Handbook on Theories of Governance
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Handbook on Theories of Governance

Edited by Christopher Ansell and Jacob Torfing

In the past two decades, governance theories have arisen semi-independently across multiple disciplines. In law and regulation, planning, democratic theory, economics, public management, and international relations, among other disciplines, scholars have sought to describe new strategies of governing. As a result, the notion of governance is now one of the most frequently used social science concepts in the world. No single theory encompasses this diverse body of work, but rather multiple theories with different aims and perspectives. The Handbook on Theories of Governance collects these theories of governance together as an analytical resource for governing in an increasingly complex, fragmented and dynamic society.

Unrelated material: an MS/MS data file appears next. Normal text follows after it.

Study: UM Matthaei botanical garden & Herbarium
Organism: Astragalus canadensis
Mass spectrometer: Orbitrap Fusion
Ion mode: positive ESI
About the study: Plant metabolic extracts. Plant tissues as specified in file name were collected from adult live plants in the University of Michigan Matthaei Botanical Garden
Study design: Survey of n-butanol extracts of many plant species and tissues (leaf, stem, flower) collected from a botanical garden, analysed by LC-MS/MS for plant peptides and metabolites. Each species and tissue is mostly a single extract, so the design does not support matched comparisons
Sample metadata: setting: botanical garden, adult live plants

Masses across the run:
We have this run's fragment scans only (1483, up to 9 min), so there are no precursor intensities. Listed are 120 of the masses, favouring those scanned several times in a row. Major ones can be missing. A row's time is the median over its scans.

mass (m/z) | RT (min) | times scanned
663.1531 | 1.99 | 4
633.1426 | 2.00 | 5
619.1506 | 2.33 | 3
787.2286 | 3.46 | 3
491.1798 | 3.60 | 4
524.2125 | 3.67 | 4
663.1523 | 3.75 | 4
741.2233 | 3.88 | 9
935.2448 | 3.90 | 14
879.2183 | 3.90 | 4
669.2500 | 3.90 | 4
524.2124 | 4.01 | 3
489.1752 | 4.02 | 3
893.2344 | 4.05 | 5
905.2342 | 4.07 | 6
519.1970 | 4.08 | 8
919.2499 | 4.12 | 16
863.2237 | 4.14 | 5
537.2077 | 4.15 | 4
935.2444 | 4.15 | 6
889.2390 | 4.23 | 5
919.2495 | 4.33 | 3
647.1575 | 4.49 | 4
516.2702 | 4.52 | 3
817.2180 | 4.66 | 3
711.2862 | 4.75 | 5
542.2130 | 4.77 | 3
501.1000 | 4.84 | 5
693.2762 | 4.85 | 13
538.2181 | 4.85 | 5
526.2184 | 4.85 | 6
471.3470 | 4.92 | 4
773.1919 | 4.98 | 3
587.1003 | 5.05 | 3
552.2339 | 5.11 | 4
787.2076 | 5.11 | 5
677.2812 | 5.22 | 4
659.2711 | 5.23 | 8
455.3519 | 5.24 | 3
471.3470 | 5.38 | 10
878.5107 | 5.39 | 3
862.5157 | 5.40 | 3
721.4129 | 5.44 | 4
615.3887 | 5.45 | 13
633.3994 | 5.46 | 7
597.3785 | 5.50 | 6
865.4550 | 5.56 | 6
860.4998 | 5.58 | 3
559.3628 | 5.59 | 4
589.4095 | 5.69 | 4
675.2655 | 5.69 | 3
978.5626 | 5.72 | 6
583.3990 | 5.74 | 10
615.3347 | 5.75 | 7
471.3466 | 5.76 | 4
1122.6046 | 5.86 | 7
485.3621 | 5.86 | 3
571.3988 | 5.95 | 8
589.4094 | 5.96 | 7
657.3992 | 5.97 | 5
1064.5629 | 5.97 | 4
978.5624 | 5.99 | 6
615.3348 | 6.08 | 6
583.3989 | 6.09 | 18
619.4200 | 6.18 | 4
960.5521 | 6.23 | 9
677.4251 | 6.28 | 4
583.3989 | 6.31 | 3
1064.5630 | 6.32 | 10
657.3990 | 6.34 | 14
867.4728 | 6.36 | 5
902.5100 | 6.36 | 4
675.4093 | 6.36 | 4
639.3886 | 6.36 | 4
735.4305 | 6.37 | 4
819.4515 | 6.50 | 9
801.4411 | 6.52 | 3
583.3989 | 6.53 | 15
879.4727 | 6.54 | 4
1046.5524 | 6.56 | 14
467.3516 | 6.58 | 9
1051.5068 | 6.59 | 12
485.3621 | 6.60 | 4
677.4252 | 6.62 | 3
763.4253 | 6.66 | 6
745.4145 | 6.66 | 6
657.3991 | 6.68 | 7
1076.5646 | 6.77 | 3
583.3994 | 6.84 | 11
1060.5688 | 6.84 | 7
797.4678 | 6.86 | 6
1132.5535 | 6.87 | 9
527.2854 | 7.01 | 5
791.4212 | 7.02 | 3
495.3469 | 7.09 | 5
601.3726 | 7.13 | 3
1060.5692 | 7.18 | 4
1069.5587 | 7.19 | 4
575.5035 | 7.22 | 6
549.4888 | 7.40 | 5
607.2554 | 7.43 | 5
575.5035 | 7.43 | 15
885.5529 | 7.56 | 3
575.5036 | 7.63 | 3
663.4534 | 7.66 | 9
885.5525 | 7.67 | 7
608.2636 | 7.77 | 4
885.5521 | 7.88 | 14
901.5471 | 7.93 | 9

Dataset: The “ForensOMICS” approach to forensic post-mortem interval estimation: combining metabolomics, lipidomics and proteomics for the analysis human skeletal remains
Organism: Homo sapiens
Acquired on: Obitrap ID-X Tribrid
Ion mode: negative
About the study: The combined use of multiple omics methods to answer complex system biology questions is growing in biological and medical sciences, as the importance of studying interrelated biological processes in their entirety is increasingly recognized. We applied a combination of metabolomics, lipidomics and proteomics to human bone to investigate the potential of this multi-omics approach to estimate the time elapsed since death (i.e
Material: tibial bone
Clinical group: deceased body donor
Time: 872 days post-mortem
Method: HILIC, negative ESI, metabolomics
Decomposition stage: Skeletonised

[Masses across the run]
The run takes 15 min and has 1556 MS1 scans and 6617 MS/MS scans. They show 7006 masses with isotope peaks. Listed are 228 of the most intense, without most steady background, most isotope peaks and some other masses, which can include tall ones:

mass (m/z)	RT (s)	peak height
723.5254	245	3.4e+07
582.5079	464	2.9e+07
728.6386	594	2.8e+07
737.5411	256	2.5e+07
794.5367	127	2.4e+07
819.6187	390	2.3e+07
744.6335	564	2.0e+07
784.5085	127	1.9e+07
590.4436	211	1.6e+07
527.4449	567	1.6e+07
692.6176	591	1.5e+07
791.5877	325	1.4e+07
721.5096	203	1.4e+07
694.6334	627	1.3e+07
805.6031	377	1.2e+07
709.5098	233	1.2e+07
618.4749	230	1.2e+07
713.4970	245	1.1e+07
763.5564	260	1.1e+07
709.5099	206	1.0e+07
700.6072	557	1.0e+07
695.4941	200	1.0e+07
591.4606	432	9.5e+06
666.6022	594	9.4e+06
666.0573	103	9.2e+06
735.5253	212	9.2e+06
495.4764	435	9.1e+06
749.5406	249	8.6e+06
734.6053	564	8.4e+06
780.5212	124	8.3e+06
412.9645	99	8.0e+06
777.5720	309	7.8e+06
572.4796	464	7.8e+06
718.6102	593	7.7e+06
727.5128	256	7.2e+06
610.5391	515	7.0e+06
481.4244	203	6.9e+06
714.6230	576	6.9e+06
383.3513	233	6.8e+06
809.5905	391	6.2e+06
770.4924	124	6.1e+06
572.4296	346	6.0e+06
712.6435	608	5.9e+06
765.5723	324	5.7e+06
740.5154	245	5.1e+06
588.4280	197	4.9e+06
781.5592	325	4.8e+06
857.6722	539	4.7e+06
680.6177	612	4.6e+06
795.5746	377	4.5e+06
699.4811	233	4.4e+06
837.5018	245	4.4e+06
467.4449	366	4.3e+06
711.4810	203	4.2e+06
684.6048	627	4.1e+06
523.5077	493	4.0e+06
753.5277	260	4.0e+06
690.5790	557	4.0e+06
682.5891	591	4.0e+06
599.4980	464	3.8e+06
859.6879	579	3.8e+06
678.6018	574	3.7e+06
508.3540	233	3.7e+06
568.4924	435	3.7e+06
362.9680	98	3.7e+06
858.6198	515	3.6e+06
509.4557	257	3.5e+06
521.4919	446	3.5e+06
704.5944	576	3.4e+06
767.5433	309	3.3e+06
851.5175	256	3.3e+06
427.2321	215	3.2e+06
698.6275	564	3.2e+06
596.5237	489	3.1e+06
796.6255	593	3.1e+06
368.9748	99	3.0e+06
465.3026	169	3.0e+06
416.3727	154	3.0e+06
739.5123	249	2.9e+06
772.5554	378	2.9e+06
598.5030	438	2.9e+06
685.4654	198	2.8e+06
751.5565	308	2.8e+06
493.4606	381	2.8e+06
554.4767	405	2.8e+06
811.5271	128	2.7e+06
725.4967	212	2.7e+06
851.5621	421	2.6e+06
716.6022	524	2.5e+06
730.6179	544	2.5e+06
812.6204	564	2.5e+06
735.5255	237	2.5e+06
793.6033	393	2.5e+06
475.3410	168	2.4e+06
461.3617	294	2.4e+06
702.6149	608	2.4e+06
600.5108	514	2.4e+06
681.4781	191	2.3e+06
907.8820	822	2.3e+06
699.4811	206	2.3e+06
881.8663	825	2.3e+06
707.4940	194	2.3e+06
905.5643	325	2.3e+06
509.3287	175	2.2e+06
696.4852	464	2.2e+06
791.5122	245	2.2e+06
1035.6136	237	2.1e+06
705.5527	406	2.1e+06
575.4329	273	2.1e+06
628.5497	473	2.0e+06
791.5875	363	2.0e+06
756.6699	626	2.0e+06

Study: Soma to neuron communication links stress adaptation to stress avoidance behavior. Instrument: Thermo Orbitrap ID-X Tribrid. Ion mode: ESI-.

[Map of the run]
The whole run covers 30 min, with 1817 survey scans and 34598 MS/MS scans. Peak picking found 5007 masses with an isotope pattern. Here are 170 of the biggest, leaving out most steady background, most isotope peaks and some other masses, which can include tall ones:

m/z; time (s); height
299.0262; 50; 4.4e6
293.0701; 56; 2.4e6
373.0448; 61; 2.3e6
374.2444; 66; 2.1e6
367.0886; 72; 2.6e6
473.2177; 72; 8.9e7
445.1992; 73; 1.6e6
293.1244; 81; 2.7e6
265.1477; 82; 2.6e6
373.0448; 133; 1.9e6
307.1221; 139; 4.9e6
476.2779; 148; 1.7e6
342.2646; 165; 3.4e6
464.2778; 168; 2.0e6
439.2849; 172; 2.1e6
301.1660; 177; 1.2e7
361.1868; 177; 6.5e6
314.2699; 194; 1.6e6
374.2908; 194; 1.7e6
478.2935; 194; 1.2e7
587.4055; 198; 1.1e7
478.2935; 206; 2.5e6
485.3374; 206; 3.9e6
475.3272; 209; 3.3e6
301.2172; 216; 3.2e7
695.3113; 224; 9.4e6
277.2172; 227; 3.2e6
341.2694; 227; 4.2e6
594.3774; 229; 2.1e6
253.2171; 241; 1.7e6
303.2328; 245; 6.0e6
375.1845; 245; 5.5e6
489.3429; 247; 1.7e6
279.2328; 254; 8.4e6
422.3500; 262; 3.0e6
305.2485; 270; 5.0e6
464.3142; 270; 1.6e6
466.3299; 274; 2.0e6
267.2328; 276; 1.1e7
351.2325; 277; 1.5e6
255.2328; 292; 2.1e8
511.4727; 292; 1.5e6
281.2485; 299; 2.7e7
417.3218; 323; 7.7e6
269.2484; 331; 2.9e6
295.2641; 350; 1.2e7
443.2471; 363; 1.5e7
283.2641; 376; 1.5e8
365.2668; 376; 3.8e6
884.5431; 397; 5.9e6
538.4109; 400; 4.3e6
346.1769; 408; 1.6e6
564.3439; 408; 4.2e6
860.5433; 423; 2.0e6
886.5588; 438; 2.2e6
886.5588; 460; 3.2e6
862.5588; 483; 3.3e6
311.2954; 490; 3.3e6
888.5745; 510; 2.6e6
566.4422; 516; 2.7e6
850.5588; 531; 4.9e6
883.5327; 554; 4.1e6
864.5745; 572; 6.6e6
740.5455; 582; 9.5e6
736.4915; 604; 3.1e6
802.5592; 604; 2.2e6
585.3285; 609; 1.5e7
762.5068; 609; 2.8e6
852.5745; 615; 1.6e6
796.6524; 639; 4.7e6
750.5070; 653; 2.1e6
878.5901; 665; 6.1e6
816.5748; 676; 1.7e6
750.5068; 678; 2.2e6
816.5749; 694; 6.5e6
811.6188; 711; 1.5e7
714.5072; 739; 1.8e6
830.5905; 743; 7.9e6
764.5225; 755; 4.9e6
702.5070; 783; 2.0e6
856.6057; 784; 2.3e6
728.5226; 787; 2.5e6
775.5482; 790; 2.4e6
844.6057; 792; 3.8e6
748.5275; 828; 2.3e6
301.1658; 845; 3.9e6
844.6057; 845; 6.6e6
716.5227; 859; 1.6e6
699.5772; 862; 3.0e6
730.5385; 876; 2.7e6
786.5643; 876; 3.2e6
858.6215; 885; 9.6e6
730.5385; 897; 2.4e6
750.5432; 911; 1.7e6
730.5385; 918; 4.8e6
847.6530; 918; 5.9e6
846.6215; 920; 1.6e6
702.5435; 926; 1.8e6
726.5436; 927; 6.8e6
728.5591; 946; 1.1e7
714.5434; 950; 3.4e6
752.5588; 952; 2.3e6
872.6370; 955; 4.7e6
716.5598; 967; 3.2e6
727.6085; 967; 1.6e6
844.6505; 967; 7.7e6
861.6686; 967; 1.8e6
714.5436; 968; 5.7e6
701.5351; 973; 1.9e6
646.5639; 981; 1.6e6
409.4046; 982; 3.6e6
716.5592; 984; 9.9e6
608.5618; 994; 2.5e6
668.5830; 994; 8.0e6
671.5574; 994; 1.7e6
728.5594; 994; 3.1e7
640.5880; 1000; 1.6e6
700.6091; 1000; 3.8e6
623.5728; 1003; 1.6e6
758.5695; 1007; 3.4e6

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Chapter 32: Pragmatism

Christopher Ansell


The philosophy of Pragmatism encourages us to ask three fundamental questions about any governance situation: What is problematic? What values are at stake? And what is possible? Attentive to the problematic nature of governance, Pragmatists are vitally interested in the problem-solving strategies adopted by individuals and groups. This emphasis on problem-solving is sometimes read as a narrow instrumentalism, but a wider reading confirms Pragmatism’s deep humanistic concern about the source and fate of values. Public deliberation is regarded as fundamental for airing values, and deliberative democratic inquiry is viewed as an essential governance strategy for questioning, refining, and advancing them. Always alive to possibilities for creative action and learning, Pragmatism emphasizes the potential of experimentation to improve governance outcomes.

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